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The Broadband Joke

I subscribe to the fastest broadband my home is capable of receiving. I've got 35GB of pictures that I want to protect offsite, so I've subscribed to the excellent Dropbox service which I already use for smaller documents. My pictures are now 'syncing' with Dropbox. It will, according to my computer, take another 14 days for all of them to be safely delivered into my Dropbox account . But that's if I leave it chugging away 24/7, which I won't. I turn the back-up sync on at night when no-one is using the internet, so it's only working for a maximum of 8 hours a day (assuming I remember to turn it on). So that's 52 days it's going to take to load my pictures., and it's costing me $99 a year for my 100GB of extra Dropbox space (you get 2GB free).

Alternatively I could have burned some DVDs and put them in the garden shed. Under the circumstances this would have been far faster and less expensive.Walking to my shed takes about 30 seconds. That's a bit-rate of 8.5Gbps, or 8,500 times faster than my current 'broadband' speed, for the price of a few disks, say £20 pa, and a shed, which I've already got. The internet service is also far less reliable - unless its raining or mice eat the DVDs, and there is an issue of disk decay. Few people realise that digital optical disks have a life expectancy of only 2 to 5 years - as advised by the US Government Archive Agency (other useful bits in their FAQ include the difference between types of disks and how long blank disks last). So I would need to repeat the full back up every 2 years for safety.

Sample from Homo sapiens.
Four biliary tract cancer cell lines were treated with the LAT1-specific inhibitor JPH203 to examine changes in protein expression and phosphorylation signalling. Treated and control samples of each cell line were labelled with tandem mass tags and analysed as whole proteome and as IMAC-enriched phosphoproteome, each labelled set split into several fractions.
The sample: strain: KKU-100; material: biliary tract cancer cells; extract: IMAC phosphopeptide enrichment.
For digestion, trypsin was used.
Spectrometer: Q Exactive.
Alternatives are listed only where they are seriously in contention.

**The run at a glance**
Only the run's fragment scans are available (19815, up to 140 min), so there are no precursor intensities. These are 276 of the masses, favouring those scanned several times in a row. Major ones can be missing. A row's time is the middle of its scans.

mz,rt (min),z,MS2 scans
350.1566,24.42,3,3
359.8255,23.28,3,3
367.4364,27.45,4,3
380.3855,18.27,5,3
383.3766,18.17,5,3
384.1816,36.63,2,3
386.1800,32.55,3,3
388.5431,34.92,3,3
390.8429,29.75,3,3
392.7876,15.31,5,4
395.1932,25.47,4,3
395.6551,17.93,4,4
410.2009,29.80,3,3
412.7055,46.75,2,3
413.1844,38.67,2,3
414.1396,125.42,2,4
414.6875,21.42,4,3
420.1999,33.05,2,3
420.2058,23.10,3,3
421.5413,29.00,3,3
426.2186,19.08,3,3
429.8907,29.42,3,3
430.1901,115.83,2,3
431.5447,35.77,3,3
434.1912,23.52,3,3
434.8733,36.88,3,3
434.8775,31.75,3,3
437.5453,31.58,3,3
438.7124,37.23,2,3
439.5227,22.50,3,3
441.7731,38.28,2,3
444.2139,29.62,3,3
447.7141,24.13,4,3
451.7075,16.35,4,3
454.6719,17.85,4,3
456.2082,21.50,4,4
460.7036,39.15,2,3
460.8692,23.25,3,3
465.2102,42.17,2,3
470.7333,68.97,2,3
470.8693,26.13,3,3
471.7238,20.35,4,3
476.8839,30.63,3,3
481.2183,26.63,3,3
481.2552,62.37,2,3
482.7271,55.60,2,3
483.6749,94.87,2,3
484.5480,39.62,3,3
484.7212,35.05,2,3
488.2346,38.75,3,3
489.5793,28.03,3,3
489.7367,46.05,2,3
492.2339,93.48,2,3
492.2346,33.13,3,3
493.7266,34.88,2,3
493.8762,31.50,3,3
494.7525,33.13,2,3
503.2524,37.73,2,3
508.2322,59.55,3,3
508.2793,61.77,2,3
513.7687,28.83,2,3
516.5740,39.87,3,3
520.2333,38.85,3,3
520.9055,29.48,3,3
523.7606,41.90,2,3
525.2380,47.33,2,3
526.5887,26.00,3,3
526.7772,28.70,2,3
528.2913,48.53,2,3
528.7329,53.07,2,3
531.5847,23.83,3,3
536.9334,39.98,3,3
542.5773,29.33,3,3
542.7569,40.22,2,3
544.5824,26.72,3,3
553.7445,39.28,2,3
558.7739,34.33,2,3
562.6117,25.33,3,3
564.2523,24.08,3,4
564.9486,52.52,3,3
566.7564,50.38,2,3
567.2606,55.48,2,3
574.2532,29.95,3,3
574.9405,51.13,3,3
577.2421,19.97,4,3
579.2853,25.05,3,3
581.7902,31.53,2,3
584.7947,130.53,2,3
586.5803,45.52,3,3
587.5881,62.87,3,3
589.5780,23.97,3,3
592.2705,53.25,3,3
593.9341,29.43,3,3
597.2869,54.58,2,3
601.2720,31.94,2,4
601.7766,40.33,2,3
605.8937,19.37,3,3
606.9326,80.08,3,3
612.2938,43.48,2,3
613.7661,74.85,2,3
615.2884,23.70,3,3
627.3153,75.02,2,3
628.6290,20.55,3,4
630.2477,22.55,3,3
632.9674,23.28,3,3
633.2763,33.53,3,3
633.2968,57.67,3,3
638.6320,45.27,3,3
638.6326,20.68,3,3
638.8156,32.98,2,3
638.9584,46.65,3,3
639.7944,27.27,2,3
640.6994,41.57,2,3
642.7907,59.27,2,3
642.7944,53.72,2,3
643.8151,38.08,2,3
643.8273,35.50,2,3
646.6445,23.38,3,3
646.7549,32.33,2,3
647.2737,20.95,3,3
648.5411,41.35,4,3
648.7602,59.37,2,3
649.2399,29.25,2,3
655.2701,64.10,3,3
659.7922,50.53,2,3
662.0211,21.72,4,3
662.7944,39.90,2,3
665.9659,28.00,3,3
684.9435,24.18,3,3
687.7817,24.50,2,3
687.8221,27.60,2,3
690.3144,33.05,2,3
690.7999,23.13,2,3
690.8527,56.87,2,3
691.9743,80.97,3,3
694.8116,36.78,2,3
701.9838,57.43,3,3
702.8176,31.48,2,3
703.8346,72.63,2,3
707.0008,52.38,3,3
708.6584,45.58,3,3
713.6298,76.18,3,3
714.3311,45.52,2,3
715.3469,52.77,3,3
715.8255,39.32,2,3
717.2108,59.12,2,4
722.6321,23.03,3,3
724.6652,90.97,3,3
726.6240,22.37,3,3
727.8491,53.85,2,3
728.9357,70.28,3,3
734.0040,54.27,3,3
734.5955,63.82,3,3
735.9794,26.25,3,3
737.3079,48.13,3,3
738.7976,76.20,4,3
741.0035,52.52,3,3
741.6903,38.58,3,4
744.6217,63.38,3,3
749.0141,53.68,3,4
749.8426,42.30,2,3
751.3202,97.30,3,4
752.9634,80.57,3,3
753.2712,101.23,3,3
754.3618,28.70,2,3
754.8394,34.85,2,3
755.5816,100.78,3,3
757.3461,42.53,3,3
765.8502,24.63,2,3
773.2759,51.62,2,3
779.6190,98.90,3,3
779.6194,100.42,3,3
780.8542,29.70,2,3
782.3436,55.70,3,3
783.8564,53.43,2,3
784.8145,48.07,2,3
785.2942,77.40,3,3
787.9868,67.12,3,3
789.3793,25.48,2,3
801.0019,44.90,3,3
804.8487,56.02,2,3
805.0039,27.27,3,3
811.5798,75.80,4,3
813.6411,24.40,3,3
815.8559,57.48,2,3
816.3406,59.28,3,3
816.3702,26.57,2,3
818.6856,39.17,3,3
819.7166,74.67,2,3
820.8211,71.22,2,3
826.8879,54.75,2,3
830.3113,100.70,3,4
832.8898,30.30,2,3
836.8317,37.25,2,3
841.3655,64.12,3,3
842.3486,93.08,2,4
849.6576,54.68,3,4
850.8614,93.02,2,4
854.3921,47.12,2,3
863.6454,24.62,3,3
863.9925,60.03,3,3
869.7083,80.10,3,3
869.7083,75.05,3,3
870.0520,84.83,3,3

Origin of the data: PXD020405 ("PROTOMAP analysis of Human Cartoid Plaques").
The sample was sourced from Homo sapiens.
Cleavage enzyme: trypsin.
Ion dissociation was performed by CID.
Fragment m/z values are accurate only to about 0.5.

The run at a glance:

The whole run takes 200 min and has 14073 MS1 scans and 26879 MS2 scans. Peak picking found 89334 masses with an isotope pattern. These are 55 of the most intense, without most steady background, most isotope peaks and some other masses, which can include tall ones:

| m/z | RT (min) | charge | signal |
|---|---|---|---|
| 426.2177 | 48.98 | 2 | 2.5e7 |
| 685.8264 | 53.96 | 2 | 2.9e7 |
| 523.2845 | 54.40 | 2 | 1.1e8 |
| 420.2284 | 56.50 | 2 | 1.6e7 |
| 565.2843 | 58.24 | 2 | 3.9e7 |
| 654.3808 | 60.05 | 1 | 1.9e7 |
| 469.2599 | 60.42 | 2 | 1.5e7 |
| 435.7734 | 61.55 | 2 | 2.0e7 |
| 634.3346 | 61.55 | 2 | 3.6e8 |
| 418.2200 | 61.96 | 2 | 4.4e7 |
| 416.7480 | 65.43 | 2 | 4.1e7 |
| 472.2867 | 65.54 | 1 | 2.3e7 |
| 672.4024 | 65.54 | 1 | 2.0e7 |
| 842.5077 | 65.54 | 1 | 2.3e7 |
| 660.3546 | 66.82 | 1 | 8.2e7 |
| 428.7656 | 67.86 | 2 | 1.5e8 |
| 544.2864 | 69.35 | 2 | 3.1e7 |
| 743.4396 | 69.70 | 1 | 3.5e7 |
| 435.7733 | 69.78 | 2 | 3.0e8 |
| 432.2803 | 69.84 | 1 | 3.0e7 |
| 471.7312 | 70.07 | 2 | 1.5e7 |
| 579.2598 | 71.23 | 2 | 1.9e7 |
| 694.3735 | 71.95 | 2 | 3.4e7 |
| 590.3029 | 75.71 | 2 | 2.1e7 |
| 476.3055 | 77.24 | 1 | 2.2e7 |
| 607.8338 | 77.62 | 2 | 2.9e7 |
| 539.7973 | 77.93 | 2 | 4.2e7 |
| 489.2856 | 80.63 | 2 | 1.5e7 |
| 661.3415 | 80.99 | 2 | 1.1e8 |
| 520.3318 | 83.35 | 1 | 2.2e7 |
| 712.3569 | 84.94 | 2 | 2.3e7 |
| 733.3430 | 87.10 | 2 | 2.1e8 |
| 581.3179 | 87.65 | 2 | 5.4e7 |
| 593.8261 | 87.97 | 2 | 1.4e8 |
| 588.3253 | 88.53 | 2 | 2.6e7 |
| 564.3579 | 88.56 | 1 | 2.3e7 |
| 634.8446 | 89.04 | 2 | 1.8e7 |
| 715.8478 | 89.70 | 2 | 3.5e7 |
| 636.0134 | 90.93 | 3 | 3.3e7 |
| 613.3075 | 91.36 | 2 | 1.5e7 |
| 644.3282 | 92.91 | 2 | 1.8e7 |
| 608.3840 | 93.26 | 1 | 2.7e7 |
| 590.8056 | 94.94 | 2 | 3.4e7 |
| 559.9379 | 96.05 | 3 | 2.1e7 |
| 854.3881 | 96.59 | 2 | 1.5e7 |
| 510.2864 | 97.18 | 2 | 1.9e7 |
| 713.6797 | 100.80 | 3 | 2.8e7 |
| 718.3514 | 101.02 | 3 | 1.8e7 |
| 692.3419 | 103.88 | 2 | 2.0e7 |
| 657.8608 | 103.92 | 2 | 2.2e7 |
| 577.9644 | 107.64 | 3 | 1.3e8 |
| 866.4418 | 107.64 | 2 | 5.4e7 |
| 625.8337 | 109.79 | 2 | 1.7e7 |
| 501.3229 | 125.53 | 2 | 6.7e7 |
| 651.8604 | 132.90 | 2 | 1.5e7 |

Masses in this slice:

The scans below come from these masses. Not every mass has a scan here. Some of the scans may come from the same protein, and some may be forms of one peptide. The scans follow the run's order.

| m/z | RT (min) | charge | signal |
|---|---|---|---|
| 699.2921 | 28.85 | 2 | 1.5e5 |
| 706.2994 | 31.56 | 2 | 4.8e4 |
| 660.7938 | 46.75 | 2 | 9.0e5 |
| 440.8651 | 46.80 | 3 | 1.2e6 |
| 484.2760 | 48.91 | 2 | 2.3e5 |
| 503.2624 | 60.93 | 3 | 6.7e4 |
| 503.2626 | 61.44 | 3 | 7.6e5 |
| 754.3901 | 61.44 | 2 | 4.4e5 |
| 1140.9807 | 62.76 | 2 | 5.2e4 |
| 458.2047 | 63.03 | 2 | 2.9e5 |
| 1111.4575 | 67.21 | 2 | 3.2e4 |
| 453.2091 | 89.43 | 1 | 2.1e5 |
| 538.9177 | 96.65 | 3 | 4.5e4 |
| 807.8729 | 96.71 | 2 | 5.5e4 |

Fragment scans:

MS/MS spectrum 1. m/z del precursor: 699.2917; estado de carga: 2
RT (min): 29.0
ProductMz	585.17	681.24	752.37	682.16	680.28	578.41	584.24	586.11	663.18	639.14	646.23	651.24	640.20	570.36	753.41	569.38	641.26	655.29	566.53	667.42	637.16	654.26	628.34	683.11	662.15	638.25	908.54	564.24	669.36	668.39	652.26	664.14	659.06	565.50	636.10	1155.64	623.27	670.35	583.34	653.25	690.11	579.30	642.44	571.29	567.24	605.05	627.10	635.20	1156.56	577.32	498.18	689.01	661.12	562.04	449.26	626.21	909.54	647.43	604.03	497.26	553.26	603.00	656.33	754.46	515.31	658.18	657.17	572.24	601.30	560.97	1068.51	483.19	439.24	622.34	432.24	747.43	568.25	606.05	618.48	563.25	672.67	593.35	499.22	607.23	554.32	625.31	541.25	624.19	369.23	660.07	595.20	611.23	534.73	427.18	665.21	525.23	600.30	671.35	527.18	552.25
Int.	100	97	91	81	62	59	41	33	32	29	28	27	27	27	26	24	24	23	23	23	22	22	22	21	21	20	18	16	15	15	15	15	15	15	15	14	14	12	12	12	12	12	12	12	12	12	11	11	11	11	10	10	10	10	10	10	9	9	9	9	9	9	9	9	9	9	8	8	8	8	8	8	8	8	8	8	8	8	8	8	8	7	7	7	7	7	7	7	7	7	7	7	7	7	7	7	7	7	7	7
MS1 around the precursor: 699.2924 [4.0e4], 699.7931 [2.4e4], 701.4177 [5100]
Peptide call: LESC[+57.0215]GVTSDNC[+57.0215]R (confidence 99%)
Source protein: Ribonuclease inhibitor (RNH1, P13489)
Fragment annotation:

I also need to factor in the potential disappearance not only of my internet connection (a monthly occurrence), and the rather higher potential of Dropbox exiting existence. Remember Dot.Bomb? How catastrophic would the loss of any of these cloud services we've quickly come to rely on, be? We've already seen what happens when a bank's systems go down. Don't think about it. Have faith (did I say that?... the atheist recommends blind faith).

But global disaster apart, I'm paying an additional £40 per year just to be lazy, and getting a far slower and less reliable service into the bargain. Having reached this conclusion, the sensible chap would cancel Dropbox and buy some DVDs. But I've admitted I'm lazy. Inertia wins. Can you just imagine how much hassle it would be to prevent Dropbox from getting paid every year, let alone get my money back for the current year - presuming I'm still in some sort of cooling off period. Take the bloody money, I'll live with the byte-crawl.

One day proper broadband may reach even my corner of the wealthiest and most populous county in this G8 "developed" (allegedly) nation - although by then I'll probably own a camera that shoots 20Mb pictures, I'll want all my movies stored online, and my kids will be streaming multi-channel HD-porn and games into the house day and night. Perhaps I'd better check out that shed after all. Maybe I could buy a waterproof conveyor belt... Wonder if they make mouse-resistant disks.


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